02 November, 2023
The Herald, by Gareth Bevan

Britain Remade, which campaigns across the UK to unlock jobs and economic growth, has today launched a petition calling on the Welsh Government to “drop its ban on new road projects, re-commit to getting a third Menai crossing built, and work with the Government in Westminster to secure the funds necessary for the project.”

It is the latest phase of the group’s campaign for a new road connection between the Welsh mainland and Ynys Môn, which is wholly dependent on two heavily congested 19th century bridges for road access.

The launch of the petition follows a public meeting on the island last month, organised by Britain Remade, that brought together residents and politicians from across the political spectrum, including the MP for Ynys Môn Virginia Crosbie and Cllr. Sonia Williams and Cllr. Dyfed Wyn Jones from Plaid Cymru.

The mood of the meeting was clear with the overwhelming majority demanding politicians in Cardiff give the plans for a new crossing the go ahead as quickly as possible.

Not only will the urgently required new road slash congestion and emissions, but will also support investment on Ynys Môn like a new nuclear power station at Wylfa – creating high-quality jobs, while helping to fight climate change by providing clean, secure domestic energy.

Each day 42,000 vehicles rely on the two existing ageing bridges; however these bridges suffer from congestion, and regular closures for maintenance and in high winds.

Last year’s temporary closure of the Menai Bridge for repairs caused traffic chaos and economic pain for people and businesses in North West Wales.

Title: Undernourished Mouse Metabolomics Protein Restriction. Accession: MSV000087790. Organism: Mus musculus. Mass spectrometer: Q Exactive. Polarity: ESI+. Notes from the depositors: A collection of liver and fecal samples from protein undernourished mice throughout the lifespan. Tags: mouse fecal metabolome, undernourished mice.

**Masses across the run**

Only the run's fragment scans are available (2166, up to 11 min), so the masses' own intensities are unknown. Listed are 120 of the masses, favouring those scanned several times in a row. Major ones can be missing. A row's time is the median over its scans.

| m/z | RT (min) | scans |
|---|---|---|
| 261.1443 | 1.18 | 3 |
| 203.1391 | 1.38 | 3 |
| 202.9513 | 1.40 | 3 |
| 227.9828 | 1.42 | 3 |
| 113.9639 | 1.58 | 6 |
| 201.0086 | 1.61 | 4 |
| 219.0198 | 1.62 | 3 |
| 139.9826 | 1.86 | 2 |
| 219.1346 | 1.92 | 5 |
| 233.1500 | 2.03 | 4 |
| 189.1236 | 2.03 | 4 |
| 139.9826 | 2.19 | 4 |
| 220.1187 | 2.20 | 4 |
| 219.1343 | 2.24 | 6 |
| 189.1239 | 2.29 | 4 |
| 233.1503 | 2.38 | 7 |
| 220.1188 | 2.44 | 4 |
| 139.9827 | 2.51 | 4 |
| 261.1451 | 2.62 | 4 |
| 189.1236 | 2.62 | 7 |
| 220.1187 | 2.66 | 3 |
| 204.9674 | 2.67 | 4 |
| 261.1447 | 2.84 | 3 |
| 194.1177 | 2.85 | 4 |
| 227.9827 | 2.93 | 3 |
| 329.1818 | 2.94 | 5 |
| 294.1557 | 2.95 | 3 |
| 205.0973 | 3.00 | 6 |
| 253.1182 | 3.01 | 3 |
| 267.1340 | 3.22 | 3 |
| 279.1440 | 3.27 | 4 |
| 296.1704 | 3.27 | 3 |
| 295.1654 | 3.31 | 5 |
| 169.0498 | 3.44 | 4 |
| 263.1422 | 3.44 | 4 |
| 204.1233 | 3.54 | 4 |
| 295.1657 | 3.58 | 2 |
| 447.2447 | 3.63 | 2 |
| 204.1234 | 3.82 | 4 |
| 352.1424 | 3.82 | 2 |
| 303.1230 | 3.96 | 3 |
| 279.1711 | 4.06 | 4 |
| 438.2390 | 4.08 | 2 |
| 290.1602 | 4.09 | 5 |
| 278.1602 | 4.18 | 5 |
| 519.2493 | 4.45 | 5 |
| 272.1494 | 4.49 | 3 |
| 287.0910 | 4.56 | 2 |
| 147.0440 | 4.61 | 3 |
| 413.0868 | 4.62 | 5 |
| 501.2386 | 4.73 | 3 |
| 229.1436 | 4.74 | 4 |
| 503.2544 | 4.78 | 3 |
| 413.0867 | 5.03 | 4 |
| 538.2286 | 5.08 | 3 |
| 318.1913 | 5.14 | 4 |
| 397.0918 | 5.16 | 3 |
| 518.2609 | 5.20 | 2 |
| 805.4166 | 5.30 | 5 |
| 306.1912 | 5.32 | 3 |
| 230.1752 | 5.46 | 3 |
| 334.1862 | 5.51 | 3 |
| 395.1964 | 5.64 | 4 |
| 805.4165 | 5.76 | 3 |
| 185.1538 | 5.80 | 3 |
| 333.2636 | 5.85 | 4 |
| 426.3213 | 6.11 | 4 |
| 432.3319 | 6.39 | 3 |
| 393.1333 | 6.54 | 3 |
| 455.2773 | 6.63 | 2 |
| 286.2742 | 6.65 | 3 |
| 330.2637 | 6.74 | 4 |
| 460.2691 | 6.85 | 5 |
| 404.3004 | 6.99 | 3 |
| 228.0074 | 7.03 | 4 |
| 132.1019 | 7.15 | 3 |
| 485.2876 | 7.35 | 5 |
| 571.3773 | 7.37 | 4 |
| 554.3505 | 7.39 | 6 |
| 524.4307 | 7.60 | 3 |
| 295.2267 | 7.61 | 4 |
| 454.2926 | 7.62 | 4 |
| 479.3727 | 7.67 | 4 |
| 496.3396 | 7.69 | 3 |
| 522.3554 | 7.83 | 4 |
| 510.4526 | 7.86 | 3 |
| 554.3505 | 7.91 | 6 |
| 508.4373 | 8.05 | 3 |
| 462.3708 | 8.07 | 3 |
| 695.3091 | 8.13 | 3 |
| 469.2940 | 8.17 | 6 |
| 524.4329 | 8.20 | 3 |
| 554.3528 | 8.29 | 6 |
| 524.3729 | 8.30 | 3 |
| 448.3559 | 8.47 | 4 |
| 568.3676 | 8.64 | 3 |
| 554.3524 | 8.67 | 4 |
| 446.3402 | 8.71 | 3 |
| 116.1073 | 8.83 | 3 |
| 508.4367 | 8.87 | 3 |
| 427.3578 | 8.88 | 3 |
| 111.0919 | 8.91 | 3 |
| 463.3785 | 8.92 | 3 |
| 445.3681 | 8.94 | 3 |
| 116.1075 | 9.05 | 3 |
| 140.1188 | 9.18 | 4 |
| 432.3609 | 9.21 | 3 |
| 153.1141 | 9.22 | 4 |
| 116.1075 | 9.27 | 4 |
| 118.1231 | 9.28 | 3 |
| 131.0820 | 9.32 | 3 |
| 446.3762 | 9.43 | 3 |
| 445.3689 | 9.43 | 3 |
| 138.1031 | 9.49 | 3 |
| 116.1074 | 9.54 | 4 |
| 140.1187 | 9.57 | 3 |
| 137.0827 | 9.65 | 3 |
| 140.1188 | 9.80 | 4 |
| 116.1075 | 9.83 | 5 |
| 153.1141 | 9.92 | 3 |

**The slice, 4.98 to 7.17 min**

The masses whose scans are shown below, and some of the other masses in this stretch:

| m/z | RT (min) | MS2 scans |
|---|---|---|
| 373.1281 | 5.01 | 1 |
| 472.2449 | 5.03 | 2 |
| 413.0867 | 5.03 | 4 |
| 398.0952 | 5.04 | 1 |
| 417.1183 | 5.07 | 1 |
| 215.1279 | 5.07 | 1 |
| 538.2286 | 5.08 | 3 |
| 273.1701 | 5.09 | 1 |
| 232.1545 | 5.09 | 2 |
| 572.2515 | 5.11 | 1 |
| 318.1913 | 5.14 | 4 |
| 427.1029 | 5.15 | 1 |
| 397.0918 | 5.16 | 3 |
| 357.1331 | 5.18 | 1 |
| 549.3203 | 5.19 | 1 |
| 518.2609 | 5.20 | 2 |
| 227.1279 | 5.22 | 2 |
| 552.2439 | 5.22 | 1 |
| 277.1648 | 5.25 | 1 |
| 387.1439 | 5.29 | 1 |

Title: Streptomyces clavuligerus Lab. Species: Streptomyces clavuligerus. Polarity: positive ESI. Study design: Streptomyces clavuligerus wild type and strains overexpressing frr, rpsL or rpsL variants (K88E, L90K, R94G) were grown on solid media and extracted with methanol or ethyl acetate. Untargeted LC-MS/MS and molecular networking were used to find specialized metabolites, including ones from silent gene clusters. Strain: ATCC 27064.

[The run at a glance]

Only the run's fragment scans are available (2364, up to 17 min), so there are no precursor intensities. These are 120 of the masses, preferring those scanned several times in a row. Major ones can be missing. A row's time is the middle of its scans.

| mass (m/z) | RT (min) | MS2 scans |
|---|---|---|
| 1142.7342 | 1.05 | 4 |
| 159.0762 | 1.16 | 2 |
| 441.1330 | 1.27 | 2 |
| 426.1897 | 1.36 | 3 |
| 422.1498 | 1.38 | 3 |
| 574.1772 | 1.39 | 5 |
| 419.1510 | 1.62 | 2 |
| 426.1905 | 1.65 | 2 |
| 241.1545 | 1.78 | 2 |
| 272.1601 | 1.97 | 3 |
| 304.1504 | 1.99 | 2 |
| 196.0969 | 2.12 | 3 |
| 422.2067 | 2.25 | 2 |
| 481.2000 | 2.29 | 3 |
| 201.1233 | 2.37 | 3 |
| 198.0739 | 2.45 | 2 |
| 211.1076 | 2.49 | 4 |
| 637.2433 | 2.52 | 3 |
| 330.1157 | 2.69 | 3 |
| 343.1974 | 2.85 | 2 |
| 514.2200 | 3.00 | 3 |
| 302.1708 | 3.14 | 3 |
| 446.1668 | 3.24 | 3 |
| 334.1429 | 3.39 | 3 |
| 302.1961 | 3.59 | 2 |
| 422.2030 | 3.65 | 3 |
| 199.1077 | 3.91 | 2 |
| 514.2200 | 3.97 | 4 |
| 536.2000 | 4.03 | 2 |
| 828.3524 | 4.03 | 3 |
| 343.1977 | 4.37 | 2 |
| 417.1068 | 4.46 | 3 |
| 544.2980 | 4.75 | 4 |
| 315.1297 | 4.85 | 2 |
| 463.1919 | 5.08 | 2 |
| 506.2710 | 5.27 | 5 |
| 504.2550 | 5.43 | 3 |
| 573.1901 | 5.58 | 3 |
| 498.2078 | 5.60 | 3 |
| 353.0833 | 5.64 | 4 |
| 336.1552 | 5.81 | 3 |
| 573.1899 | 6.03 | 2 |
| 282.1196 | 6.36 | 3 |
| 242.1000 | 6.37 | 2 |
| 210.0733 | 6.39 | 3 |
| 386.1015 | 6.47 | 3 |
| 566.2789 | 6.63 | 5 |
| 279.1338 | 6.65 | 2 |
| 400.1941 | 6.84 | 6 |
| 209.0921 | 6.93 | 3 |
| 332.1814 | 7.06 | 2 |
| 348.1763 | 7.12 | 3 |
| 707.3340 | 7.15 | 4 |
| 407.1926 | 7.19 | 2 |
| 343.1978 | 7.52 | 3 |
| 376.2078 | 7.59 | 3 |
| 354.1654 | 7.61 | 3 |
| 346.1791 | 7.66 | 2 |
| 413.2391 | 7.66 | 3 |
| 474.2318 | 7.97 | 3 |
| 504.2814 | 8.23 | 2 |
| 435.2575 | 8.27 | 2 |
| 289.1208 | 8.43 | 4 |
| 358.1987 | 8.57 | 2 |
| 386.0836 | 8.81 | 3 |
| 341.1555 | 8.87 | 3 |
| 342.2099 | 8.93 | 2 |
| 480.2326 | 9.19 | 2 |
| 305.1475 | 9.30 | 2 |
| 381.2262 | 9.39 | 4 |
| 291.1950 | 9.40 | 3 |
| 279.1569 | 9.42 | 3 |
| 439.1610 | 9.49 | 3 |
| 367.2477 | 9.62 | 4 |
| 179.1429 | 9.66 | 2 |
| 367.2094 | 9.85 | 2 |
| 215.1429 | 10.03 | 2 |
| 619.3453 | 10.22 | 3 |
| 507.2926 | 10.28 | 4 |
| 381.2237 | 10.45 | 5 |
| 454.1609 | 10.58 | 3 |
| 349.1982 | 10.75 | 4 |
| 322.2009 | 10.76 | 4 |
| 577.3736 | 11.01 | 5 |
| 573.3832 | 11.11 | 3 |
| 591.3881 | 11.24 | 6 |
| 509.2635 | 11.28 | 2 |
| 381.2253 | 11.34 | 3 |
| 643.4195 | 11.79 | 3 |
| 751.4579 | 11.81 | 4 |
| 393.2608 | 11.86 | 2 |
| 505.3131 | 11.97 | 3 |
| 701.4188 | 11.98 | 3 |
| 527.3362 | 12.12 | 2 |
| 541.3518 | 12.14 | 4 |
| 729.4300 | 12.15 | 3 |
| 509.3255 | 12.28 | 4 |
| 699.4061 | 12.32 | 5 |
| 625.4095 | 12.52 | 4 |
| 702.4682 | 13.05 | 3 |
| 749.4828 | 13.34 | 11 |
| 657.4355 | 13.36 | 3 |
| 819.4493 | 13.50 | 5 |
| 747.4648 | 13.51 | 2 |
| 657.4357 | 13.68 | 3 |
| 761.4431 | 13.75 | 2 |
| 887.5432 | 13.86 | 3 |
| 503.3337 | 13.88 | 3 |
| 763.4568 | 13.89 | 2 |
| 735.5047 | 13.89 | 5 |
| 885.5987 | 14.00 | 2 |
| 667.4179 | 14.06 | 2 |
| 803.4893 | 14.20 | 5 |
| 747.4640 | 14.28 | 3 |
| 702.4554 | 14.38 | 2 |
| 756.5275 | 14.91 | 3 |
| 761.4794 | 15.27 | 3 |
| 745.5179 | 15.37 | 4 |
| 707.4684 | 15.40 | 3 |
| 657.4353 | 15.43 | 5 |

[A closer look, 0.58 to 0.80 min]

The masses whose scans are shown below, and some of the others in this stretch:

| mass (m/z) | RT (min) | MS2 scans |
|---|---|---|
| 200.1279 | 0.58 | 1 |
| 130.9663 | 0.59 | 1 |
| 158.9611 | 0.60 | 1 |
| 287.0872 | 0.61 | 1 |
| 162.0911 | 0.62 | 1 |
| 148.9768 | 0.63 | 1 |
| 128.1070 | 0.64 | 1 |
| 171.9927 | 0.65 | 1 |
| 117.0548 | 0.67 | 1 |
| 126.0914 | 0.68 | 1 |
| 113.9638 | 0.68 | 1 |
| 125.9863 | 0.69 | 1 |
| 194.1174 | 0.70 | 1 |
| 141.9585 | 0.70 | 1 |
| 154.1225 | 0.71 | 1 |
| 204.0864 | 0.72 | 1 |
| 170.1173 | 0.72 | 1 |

Despite this, the long hoped for plans for a bridge fit for the 21st Century were cancelled when the Welsh Government scrapped 55 road building projects on climate grounds, introducing an effective ban on any future road building in Wales.

This is despite the Welsh Government’s own predictions showing the number of vehicles crossing the Strait will continue to increase beyond the next decade – meaning worse congestion and higher emissions.

Polling by Britain Remade has found that scrapping the plan for a new crossing is opposed by close to half (46%) of people within the region and supported by just a third (33%) of people who live in north Wales.

The poll also found that half of people across Wales (49%) are opposed to the ban on new roads being built, while a third (33%) support it and 18% say they don’t know. Half of people (49%) also thought that banning road building would be ineffective at reducing overall carbon emissions in Wales.

Research carried out by Britain Remade has shown that delivering new road projects, like the third Menai crossing, can happen at the same time as tackling climate change.

The research, which looked at the impact of Westminster’s main scheme for building and upgrading Britain’s motorways and major roads, found that adding 370 miles on new roads increased CO2 emissions by just 0.1%. This shows that the best way to cut emissions is to make it easier for drivers to choose electric cars – and not by banning new roads.

The polling demonstrates wide opposition to the road building ban across the political spectrum with 67% of Conservative voters, 46% Labour and 43% of Plaid Cymru voters all against.

Sam Richards, Founder and Campaign Director of Britain Remade, said:

“Every time I speak to people on Ynys Môn I’m struck by how much people rely on the two ageing bridges linking the island to the mainland.

“People on Ynys Môn are desperate for a modern connection to mainland Wales, which has been promised for so many years.

“Not only is the lack of a 21st century bridge making life difficult for residents and businesses, it’s leading to more congestion and higher emissions – while doing little to tackle climate change.

“This petition will send a clear message to the governments in Cardiff and Westminster: stop playing politics, and work together to make the lives of those who rely on the Menai crossing easier.”

Support the campaign for a third Menai crossing by signing the petition here: